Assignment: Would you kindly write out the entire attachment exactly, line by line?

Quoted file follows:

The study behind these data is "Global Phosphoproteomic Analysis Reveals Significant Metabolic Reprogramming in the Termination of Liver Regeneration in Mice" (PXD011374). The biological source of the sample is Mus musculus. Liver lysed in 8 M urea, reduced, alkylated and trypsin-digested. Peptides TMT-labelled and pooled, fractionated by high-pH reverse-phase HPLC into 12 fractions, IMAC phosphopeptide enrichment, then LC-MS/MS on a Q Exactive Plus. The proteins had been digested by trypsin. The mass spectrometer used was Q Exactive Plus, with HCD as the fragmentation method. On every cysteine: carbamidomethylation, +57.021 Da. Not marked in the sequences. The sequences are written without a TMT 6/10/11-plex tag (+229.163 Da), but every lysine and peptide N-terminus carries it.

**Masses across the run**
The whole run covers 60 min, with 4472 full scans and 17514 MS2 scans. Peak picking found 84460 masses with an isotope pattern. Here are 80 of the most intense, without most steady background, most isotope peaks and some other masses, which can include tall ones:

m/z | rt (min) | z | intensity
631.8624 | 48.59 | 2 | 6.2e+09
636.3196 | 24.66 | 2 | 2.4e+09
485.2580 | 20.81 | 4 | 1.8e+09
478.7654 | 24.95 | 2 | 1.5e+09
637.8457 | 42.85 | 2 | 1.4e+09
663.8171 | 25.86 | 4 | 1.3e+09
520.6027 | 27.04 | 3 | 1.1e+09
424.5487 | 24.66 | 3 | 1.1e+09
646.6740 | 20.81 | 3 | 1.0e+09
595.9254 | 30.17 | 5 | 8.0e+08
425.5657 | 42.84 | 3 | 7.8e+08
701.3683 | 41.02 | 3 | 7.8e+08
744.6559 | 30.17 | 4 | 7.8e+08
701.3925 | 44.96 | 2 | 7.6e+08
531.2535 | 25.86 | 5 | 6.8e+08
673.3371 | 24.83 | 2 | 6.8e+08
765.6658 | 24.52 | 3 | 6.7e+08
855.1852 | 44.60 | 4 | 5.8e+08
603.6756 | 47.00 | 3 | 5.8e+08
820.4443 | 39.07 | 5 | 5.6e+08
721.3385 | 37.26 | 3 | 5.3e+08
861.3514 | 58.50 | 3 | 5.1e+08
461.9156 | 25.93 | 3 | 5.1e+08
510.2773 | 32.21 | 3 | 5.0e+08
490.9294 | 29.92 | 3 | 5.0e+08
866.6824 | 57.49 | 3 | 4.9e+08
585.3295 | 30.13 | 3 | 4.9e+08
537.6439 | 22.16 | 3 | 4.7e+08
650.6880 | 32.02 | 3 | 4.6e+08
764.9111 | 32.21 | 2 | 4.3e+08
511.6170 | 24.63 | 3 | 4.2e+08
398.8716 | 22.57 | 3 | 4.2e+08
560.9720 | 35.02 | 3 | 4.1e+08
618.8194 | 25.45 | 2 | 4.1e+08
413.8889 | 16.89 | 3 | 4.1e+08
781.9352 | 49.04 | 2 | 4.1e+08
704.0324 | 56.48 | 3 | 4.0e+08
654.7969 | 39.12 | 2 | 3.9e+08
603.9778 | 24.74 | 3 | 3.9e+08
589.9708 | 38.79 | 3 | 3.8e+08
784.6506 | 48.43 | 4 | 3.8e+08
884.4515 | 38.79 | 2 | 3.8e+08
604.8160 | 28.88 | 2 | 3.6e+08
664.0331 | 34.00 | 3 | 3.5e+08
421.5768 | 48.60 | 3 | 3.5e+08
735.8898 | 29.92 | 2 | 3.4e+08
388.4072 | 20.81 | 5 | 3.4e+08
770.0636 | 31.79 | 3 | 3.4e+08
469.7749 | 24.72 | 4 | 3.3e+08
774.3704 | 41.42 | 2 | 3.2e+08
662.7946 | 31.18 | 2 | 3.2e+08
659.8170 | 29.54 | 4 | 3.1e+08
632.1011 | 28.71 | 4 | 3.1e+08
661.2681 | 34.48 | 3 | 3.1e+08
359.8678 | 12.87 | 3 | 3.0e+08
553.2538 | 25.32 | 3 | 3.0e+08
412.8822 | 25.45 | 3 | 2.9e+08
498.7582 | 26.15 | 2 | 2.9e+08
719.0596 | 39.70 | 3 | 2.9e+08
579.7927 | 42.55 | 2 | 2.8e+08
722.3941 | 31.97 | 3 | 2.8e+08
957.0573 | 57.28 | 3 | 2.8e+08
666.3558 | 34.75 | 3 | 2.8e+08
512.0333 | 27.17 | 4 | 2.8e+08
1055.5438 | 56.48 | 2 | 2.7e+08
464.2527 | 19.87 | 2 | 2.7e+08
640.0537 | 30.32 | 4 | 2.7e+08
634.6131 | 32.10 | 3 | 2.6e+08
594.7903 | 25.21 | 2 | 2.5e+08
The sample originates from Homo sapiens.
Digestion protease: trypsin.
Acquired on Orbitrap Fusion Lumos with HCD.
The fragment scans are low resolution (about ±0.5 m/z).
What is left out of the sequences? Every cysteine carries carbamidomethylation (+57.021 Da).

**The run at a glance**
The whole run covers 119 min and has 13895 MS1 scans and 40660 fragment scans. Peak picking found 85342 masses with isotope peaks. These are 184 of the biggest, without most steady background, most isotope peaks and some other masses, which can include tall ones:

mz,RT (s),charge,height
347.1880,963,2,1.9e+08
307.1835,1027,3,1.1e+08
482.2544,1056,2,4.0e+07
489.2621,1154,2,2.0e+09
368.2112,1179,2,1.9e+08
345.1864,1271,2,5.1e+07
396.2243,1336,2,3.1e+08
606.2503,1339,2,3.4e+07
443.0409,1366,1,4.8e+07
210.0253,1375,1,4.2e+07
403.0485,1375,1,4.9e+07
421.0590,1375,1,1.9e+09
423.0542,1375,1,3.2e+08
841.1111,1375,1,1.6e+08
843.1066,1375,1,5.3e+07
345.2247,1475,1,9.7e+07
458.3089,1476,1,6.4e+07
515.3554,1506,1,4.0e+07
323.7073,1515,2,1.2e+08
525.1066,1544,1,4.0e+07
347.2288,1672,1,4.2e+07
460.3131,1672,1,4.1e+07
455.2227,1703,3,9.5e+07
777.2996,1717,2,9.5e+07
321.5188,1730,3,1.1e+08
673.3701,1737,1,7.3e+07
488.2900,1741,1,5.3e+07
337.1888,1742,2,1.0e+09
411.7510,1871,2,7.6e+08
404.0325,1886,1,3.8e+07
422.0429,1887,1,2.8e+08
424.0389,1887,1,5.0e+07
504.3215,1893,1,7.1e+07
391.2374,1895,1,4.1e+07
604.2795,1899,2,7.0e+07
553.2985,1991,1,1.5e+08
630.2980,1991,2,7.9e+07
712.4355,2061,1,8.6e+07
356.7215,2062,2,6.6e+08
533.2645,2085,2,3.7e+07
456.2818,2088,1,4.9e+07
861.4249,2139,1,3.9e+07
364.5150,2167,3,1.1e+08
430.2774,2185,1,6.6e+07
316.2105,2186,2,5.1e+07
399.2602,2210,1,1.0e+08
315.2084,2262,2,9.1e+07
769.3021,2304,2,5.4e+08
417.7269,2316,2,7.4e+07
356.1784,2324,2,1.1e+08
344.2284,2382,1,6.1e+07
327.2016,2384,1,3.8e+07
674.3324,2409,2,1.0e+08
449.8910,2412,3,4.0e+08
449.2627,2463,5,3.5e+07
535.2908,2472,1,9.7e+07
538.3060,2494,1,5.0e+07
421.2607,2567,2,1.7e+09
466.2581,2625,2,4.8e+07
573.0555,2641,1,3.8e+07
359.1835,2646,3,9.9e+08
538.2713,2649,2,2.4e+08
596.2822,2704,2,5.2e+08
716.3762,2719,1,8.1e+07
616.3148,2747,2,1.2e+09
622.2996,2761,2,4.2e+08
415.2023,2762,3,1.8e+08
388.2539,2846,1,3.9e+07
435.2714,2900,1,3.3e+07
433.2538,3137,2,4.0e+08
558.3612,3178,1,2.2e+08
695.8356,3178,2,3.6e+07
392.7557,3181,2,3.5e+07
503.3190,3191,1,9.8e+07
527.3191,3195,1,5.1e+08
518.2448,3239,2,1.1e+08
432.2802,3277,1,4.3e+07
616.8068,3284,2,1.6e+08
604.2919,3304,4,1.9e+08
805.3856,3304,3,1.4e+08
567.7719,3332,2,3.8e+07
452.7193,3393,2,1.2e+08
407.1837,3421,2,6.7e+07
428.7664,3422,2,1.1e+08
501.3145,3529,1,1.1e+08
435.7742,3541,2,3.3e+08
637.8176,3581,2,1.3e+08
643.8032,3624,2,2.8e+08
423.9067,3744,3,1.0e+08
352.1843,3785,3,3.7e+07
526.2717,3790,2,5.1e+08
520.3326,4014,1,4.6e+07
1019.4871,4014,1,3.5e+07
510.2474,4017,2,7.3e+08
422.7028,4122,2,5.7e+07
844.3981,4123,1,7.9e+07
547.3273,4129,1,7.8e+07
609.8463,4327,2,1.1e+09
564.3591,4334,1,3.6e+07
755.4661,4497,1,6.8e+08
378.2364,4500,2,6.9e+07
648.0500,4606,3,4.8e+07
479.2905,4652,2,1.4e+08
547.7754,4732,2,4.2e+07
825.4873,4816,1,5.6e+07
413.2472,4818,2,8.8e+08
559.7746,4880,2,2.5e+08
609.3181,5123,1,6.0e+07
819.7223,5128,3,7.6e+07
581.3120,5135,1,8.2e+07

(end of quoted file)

The study behind these data is "Global Phosphoproteomic Analysis Reveals Significant Metabolic Reprogramming in the Termination of Liver Regeneration in Mice" (PXD011374). The biological source of the sample is Mus musculus. Liver lysed in 8 M urea, reduced, alkylated and trypsin-digested. Peptides TMT-labelled and pooled, fractionated by high-pH reverse-phase HPLC into 12 fractions, IMAC phosphopeptide enrichment, then LC-MS/MS on a Q Exactive Plus. The proteins had been digested by trypsin. The mass spectrometer used was Q Exactive Plus, with HCD as the fragmentation method. On every cysteine: carbamidomethylation, +57.021 Da. Not marked in the sequences. The sequences are written without a TMT 6/10/11-plex tag (+229.163 Da), but every lysine and peptide N-terminus carries it.

**Masses across the run**
The whole run covers 60 min, with 4472 full scans and 17514 MS2 scans. Peak picking found 84460 masses with an isotope pattern. Here are 80 of the most intense, without most steady background, most isotope peaks and some other masses, which can include tall ones:

m/z | rt (min) | z | intensity
631.8624 | 48.59 | 2 | 6.2e+09
636.3196 | 24.66 | 2 | 2.4e+09
485.2580 | 20.81 | 4 | 1.8e+09
478.7654 | 24.95 | 2 | 1.5e+09
637.8457 | 42.85 | 2 | 1.4e+09
663.8171 | 25.86 | 4 | 1.3e+09
520.6027 | 27.04 | 3 | 1.1e+09
424.5487 | 24.66 | 3 | 1.1e+09
646.6740 | 20.81 | 3 | 1.0e+09
595.9254 | 30.17 | 5 | 8.0e+08
425.5657 | 42.84 | 3 | 7.8e+08
701.3683 | 41.02 | 3 | 7.8e+08
744.6559 | 30.17 | 4 | 7.8e+08
701.3925 | 44.96 | 2 | 7.6e+08
531.2535 | 25.86 | 5 | 6.8e+08
673.3371 | 24.83 | 2 | 6.8e+08
765.6658 | 24.52 | 3 | 6.7e+08
855.1852 | 44.60 | 4 | 5.8e+08
603.6756 | 47.00 | 3 | 5.8e+08
820.4443 | 39.07 | 5 | 5.6e+08
721.3385 | 37.26 | 3 | 5.3e+08
861.3514 | 58.50 | 3 | 5.1e+08
461.9156 | 25.93 | 3 | 5.1e+08
510.2773 | 32.21 | 3 | 5.0e+08
490.9294 | 29.92 | 3 | 5.0e+08
866.6824 | 57.49 | 3 | 4.9e+08
585.3295 | 30.13 | 3 | 4.9e+08
537.6439 | 22.16 | 3 | 4.7e+08
650.6880 | 32.02 | 3 | 4.6e+08
764.9111 | 32.21 | 2 | 4.3e+08
511.6170 | 24.63 | 3 | 4.2e+08
398.8716 | 22.57 | 3 | 4.2e+08
560.9720 | 35.02 | 3 | 4.1e+08
618.8194 | 25.45 | 2 | 4.1e+08
413.8889 | 16.89 | 3 | 4.1e+08
781.9352 | 49.04 | 2 | 4.1e+08
704.0324 | 56.48 | 3 | 4.0e+08
654.7969 | 39.12 | 2 | 3.9e+08
603.9778 | 24.74 | 3 | 3.9e+08
589.9708 | 38.79 | 3 | 3.8e+08
784.6506 | 48.43 | 4 | 3.8e+08
884.4515 | 38.79 | 2 | 3.8e+08
604.8160 | 28.88 | 2 | 3.6e+08
664.0331 | 34.00 | 3 | 3.5e+08
421.5768 | 48.60 | 3 | 3.5e+08
735.8898 | 29.92 | 2 | 3.4e+08
388.4072 | 20.81 | 5 | 3.4e+08
770.0636 | 31.79 | 3 | 3.4e+08
469.7749 | 24.72 | 4 | 3.3e+08
774.3704 | 41.42 | 2 | 3.2e+08
662.7946 | 31.18 | 2 | 3.2e+08
659.8170 | 29.54 | 4 | 3.1e+08
632.1011 | 28.71 | 4 | 3.1e+08
661.2681 | 34.48 | 3 | 3.1e+08
359.8678 | 12.87 | 3 | 3.0e+08
553.2538 | 25.32 | 3 | 3.0e+08
412.8822 | 25.45 | 3 | 2.9e+08
498.7582 | 26.15 | 2 | 2.9e+08
719.0596 | 39.70 | 3 | 2.9e+08
579.7927 | 42.55 | 2 | 2.8e+08
722.3941 | 31.97 | 3 | 2.8e+08
957.0573 | 57.28 | 3 | 2.8e+08
666.3558 | 34.75 | 3 | 2.8e+08
512.0333 | 27.17 | 4 | 2.8e+08
1055.5438 | 56.48 | 2 | 2.7e+08
464.2527 | 19.87 | 2 | 2.7e+08
640.0537 | 30.32 | 4 | 2.7e+08
634.6131 | 32.10 | 3 | 2.6e+08
594.7903 | 25.21 | 2 | 2.5e+08
The sample originates from Homo sapiens.
Digestion protease: trypsin.
Acquired on Orbitrap Fusion Lumos with HCD.
The fragment scans are low resolution (about ±0.5 m/z).
What is left out of the sequences? Every cysteine carries carbamidomethylation (+57.021 Da).

**The run at a glance**
The whole run covers 119 min and has 13895 MS1 scans and 40660 fragment scans. Peak picking found 85342 masses with isotope peaks. These are 184 of the biggest, without most steady background, most isotope peaks and some other masses, which can include tall ones:

mz,RT (s),charge,height
347.1880,963,2,1.9e+08
307.1835,1027,3,1.1e+08
482.2544,1056,2,4.0e+07
489.2621,1154,2,2.0e+09
368.2112,1179,2,1.9e+08
345.1864,1271,2,5.1e+07
396.2243,1336,2,3.1e+08
606.2503,1339,2,3.4e+07
443.0409,1366,1,4.8e+07
210.0253,1375,1,4.2e+07
403.0485,1375,1,4.9e+07
421.0590,1375,1,1.9e+09
423.0542,1375,1,3.2e+08
841.1111,1375,1,1.6e+08
843.1066,1375,1,5.3e+07
345.2247,1475,1,9.7e+07
458.3089,1476,1,6.4e+07
515.3554,1506,1,4.0e+07
323.7073,1515,2,1.2e+08
525.1066,1544,1,4.0e+07
347.2288,1672,1,4.2e+07
460.3131,1672,1,4.1e+07
455.2227,1703,3,9.5e+07
777.2996,1717,2,9.5e+07
321.5188,1730,3,1.1e+08
673.3701,1737,1,7.3e+07
488.2900,1741,1,5.3e+07
337.1888,1742,2,1.0e+09
411.7510,1871,2,7.6e+08
404.0325,1886,1,3.8e+07
422.0429,1887,1,2.8e+08
424.0389,1887,1,5.0e+07
504.3215,1893,1,7.1e+07
391.2374,1895,1,4.1e+07
604.2795,1899,2,7.0e+07
553.2985,1991,1,1.5e+08
630.2980,1991,2,7.9e+07
712.4355,2061,1,8.6e+07
356.7215,2062,2,6.6e+08
533.2645,2085,2,3.7e+07
456.2818,2088,1,4.9e+07
861.4249,2139,1,3.9e+07
364.5150,2167,3,1.1e+08
430.2774,2185,1,6.6e+07
316.2105,2186,2,5.1e+07
399.2602,2210,1,1.0e+08
315.2084,2262,2,9.1e+07
769.3021,2304,2,5.4e+08
417.7269,2316,2,7.4e+07
356.1784,2324,2,1.1e+08
344.2284,2382,1,6.1e+07
327.2016,2384,1,3.8e+07
674.3324,2409,2,1.0e+08
449.8910,2412,3,4.0e+08
449.2627,2463,5,3.5e+07
535.2908,2472,1,9.7e+07
538.3060,2494,1,5.0e+07
421.2607,2567,2,1.7e+09
466.2581,2625,2,4.8e+07
573.0555,2641,1,3.8e+07
359.1835,2646,3,9.9e+08
538.2713,2649,2,2.4e+08
596.2822,2704,2,5.2e+08
716.3762,2719,1,8.1e+07
616.3148,2747,2,1.2e+09
622.2996,2761,2,4.2e+08
415.2023,2762,3,1.8e+08
388.2539,2846,1,3.9e+07
435.2714,2900,1,3.3e+07
433.2538,3137,2,4.0e+08
558.3612,3178,1,2.2e+08
695.8356,3178,2,3.6e+07
392.7557,3181,2,3.5e+07
503.3190,3191,1,9.8e+07
527.3191,3195,1,5.1e+08
518.2448,3239,2,1.1e+08
432.2802,3277,1,4.3e+07
616.8068,3284,2,1.6e+08
604.2919,3304,4,1.9e+08
805.3856,3304,3,1.4e+08
567.7719,3332,2,3.8e+07
452.7193,3393,2,1.2e+08
407.1837,3421,2,6.7e+07
428.7664,3422,2,1.1e+08
501.3145,3529,1,1.1e+08
435.7742,3541,2,3.3e+08
637.8176,3581,2,1.3e+08
643.8032,3624,2,2.8e+08
423.9067,3744,3,1.0e+08
352.1843,3785,3,3.7e+07
526.2717,3790,2,5.1e+08
520.3326,4014,1,4.6e+07
1019.4871,4014,1,3.5e+07
510.2474,4017,2,7.3e+08
422.7028,4122,2,5.7e+07
844.3981,4123,1,7.9e+07
547.3273,4129,1,7.8e+07
609.8463,4327,2,1.1e+09
564.3591,4334,1,3.6e+07
755.4661,4497,1,6.8e+08
378.2364,4500,2,6.9e+07
648.0500,4606,3,4.8e+07
479.2905,4652,2,1.4e+08
547.7754,4732,2,4.2e+07
825.4873,4816,1,5.6e+07
413.2472,4818,2,8.8e+08
559.7746,4880,2,2.5e+08
609.3181,5123,1,6.0e+07
819.7223,5128,3,7.6e+07
581.3120,5135,1,8.2e+07